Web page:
> certain type of window
> - No language constraints; anything that can make a graphical app can
> make one of these
> - Any app could have a "minimize as applet" state (media players would
> like this) which shows just the basic info about them in a small
> footprint
> I personally think that the current state of applets is a little
> limiting. I like the panel well enough, but I feel like applets could
> be displaying more information about their state if they just had a
> little more screen real estate to play with. Since many people have
> very large screens now, why not work on letting the applets take up
> more of it?
> - Martin
> On Tue, Apr 21, 2009 at 8:10 AM, Emilio Pozuelo Monfort
> <pochu ubuntu com> wrote:
>> Milan Bouchet-Valat wrote:
>>> While I agree your proposal would be a great enhancement for most
>>> applications that abuse of the notification area (e.g. music players), I
>>> don't think that could  fully replace applets. Applets like timerapplet
>>> or sticky notes are different from standard applications in the sense
>>> that you don't work with them as a full task, but only keep them in the
>>> background to be easily accessible, while you actually use them for a
>>> very short period.
>>> The point with them is that the ratio (time running)/(time use) is very
>>> low compared with e.g. a text processor. Thus, you need them not to take
>>> too much space on the screen, not even, as you suggested, stacked in a
>>> corner by the window manager. I'd argue that the best place to put them
>>> is on a separate layer à la dashboard (Apple), or directly on the
>>> desktop. This layer could be accessed with a button in the top panel,
>>> somewhere or in the overlay. Many "widgets" of this kind exist, see
>>> Screenlets, Superkaramba, or Google gadgets, or Plasmoids. A simple way
>>> of reintroducing applets in a "correct" way would be to support e.g.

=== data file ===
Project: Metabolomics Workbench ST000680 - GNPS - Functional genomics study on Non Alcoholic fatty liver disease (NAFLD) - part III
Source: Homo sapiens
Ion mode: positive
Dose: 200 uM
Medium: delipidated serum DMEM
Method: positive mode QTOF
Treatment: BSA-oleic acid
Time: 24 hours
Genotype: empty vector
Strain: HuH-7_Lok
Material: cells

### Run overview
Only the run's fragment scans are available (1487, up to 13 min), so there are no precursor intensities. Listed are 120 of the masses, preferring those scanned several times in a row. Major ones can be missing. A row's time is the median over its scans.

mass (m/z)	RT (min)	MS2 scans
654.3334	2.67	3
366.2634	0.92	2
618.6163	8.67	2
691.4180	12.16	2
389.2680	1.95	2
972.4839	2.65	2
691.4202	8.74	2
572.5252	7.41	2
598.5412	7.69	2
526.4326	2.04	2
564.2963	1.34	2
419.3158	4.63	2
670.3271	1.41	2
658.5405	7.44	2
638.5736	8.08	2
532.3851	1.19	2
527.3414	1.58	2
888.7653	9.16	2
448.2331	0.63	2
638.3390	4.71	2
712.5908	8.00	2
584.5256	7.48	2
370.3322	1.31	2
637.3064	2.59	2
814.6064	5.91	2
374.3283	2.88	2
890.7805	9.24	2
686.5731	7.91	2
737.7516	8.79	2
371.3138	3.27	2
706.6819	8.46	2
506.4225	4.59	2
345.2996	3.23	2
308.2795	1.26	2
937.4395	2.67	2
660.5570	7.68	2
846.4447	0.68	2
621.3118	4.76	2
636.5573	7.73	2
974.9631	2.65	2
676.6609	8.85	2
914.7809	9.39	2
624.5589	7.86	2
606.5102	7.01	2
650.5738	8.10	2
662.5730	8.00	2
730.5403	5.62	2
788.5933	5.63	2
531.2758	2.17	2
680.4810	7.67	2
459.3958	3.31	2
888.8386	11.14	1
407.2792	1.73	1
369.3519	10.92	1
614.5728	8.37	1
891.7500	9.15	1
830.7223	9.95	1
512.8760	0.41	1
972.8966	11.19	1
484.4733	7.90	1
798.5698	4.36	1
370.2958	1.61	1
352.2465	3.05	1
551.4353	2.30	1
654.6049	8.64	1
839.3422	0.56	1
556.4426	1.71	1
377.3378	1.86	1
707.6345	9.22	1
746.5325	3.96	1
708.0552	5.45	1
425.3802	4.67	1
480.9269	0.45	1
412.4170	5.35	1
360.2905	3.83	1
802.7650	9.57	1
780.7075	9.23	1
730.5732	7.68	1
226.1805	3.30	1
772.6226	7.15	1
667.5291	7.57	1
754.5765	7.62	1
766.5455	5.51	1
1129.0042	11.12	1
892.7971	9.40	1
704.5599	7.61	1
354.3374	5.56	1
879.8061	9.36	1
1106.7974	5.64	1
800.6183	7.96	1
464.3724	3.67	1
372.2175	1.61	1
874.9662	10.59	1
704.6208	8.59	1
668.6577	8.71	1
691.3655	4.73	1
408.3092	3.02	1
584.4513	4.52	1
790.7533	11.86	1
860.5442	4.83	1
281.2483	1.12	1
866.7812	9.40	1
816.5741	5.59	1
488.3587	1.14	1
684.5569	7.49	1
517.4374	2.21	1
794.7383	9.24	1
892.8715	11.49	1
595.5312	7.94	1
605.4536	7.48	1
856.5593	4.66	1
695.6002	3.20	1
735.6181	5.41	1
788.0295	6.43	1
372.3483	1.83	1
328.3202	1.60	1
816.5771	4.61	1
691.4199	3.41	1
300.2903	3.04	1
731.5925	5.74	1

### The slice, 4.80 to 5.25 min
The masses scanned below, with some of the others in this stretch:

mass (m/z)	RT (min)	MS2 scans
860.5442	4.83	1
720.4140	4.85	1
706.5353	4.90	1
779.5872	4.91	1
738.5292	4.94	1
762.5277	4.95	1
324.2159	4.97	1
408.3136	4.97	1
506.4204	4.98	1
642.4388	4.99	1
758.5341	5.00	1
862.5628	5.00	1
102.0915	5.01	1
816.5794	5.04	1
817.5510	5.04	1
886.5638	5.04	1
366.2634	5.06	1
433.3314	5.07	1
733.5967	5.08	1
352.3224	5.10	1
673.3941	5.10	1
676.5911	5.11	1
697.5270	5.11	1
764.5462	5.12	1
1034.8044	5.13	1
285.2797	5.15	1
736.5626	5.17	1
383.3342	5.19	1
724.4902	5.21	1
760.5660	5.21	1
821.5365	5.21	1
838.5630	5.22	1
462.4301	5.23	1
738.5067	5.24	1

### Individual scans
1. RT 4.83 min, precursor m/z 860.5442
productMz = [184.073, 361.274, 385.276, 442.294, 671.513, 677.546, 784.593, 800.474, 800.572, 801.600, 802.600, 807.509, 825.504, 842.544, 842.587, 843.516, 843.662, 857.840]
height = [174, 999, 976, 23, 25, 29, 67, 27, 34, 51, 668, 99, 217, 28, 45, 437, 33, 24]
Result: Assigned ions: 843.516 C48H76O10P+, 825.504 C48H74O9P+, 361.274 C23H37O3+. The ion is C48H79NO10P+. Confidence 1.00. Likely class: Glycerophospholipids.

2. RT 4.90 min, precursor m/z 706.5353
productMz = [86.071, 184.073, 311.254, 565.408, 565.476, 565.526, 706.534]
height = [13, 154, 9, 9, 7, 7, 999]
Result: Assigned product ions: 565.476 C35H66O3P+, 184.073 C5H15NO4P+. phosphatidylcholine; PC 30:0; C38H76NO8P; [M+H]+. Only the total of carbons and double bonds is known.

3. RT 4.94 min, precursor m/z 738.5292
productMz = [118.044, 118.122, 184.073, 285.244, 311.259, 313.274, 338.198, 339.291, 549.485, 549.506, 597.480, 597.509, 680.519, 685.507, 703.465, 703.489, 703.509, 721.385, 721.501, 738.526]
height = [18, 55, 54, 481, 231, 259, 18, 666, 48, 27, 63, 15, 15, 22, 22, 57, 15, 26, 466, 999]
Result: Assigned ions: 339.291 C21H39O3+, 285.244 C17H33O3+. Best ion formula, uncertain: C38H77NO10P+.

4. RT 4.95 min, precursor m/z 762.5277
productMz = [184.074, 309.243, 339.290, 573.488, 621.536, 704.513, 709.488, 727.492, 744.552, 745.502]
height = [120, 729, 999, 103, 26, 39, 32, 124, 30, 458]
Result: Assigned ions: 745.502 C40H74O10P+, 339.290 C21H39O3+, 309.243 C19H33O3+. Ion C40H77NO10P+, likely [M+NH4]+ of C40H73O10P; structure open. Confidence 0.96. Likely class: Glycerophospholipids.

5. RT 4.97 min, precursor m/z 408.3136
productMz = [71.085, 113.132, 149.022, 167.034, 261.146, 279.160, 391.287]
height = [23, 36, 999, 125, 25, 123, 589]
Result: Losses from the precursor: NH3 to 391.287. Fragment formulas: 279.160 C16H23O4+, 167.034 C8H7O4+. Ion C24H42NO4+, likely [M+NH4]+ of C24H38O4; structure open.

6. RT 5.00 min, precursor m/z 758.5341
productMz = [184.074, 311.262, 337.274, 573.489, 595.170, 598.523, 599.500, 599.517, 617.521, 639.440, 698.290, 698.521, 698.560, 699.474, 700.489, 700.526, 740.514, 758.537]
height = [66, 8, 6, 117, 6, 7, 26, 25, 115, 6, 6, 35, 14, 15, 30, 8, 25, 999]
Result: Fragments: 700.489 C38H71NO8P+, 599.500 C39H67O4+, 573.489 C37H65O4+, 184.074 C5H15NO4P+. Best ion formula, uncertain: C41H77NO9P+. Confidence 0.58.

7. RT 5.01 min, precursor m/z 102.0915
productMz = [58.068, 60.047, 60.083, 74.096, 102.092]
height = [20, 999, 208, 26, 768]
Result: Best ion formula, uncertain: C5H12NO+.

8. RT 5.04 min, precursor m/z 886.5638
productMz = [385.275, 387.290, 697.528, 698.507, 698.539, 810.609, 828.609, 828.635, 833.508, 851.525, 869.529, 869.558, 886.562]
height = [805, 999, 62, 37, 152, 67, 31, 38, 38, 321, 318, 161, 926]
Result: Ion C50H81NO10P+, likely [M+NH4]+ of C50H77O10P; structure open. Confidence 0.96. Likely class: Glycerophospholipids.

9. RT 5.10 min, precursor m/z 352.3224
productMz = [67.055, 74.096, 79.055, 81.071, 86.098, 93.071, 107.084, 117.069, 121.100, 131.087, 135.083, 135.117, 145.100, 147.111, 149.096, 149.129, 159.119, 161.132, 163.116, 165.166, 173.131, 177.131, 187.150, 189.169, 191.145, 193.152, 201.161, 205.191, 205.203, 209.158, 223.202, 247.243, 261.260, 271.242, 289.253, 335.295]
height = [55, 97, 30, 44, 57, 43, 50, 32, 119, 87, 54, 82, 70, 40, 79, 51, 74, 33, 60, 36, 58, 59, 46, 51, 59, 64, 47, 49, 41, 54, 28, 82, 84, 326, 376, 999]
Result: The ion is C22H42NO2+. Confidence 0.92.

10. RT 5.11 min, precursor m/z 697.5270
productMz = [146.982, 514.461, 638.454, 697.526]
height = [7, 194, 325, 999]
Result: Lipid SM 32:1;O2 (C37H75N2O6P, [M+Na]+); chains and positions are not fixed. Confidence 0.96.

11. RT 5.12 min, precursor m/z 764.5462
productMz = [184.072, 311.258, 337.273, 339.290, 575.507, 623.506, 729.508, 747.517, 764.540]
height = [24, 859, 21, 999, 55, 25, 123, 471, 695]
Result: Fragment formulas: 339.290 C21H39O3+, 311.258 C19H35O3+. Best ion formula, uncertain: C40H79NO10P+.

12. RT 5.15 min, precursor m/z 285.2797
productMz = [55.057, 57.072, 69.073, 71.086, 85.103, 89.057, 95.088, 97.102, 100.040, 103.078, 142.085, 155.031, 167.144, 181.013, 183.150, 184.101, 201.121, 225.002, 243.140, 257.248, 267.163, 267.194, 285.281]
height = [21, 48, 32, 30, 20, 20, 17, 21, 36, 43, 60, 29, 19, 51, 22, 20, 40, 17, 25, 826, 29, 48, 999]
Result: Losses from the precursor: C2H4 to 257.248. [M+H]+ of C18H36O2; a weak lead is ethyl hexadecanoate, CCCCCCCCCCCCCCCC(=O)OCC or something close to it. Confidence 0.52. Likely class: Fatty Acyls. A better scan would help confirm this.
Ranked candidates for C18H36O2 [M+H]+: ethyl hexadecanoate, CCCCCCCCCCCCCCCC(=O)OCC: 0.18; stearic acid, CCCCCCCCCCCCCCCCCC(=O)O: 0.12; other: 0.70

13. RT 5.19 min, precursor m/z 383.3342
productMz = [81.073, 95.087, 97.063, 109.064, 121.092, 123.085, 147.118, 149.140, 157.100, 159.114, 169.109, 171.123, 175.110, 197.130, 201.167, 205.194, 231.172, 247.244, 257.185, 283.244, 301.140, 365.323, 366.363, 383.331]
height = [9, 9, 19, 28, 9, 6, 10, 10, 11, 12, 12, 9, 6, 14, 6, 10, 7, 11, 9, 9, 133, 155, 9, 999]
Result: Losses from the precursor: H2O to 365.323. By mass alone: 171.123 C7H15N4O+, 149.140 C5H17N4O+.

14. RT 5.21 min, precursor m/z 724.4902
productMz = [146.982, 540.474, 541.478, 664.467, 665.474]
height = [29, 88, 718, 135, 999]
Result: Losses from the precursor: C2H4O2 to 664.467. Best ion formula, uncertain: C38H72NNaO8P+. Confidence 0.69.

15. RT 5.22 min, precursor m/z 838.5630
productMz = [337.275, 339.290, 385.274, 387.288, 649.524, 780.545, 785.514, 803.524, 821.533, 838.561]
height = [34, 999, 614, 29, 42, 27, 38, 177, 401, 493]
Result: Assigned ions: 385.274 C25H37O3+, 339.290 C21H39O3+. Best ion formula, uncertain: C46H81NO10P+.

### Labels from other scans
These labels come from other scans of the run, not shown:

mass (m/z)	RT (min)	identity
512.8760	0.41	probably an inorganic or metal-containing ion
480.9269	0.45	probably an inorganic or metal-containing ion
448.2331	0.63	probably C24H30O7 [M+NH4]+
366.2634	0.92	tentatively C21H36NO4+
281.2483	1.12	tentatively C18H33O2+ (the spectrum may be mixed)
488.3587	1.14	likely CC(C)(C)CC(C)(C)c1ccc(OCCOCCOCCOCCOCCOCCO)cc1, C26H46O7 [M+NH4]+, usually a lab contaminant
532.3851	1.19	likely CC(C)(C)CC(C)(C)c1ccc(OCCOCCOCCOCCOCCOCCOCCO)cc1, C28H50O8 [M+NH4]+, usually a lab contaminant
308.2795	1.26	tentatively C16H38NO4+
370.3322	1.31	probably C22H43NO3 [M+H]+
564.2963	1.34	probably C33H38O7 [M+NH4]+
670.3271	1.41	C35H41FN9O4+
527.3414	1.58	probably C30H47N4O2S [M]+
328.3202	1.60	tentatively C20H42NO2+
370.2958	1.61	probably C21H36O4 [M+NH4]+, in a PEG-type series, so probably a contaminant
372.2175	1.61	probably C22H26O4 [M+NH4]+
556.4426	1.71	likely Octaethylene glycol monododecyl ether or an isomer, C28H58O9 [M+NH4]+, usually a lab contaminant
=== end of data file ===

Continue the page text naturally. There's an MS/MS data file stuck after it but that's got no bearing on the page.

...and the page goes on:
>>> Screenlets in an overlay: replacements for Tomboy already exist in that
>>> framework, which is AFAIK compatible with other widget formats.
>>> At least, that's really how I consider we could get rid of the clutter
>>> on the main screen, which is distracting us with icons we don't need to
>>> be always visible.
>> I like the proposed solution that the panel launchers would somehow become a dock.
>> e.g. for Tomboy or Hamster Applet, you have the icon launcher. If you click on
>> it, the app is opened. If you click on it again, it's closed. That could be
>> achieved with single-instance applications (libunique), for example (when you
>> try to launch it again, the instance is closed). For many cases, I can imagine
>> such a workflow would be fine. It wouldn't solve all of them though, for example
>> you don't want system-monitor to be a launcher, but rather to see the system
>> activity IRL.
>> Another benefit of this is that a) your applet doesn't need to be started up on
>> login, and b) you don't have it running everytime. Of course, you need it to be
>> quick to start up. But if it doesn't for such small applications, it's a big
>> fail IMHO.
>> Best regards,
>> Emilio
>> _______________________________________________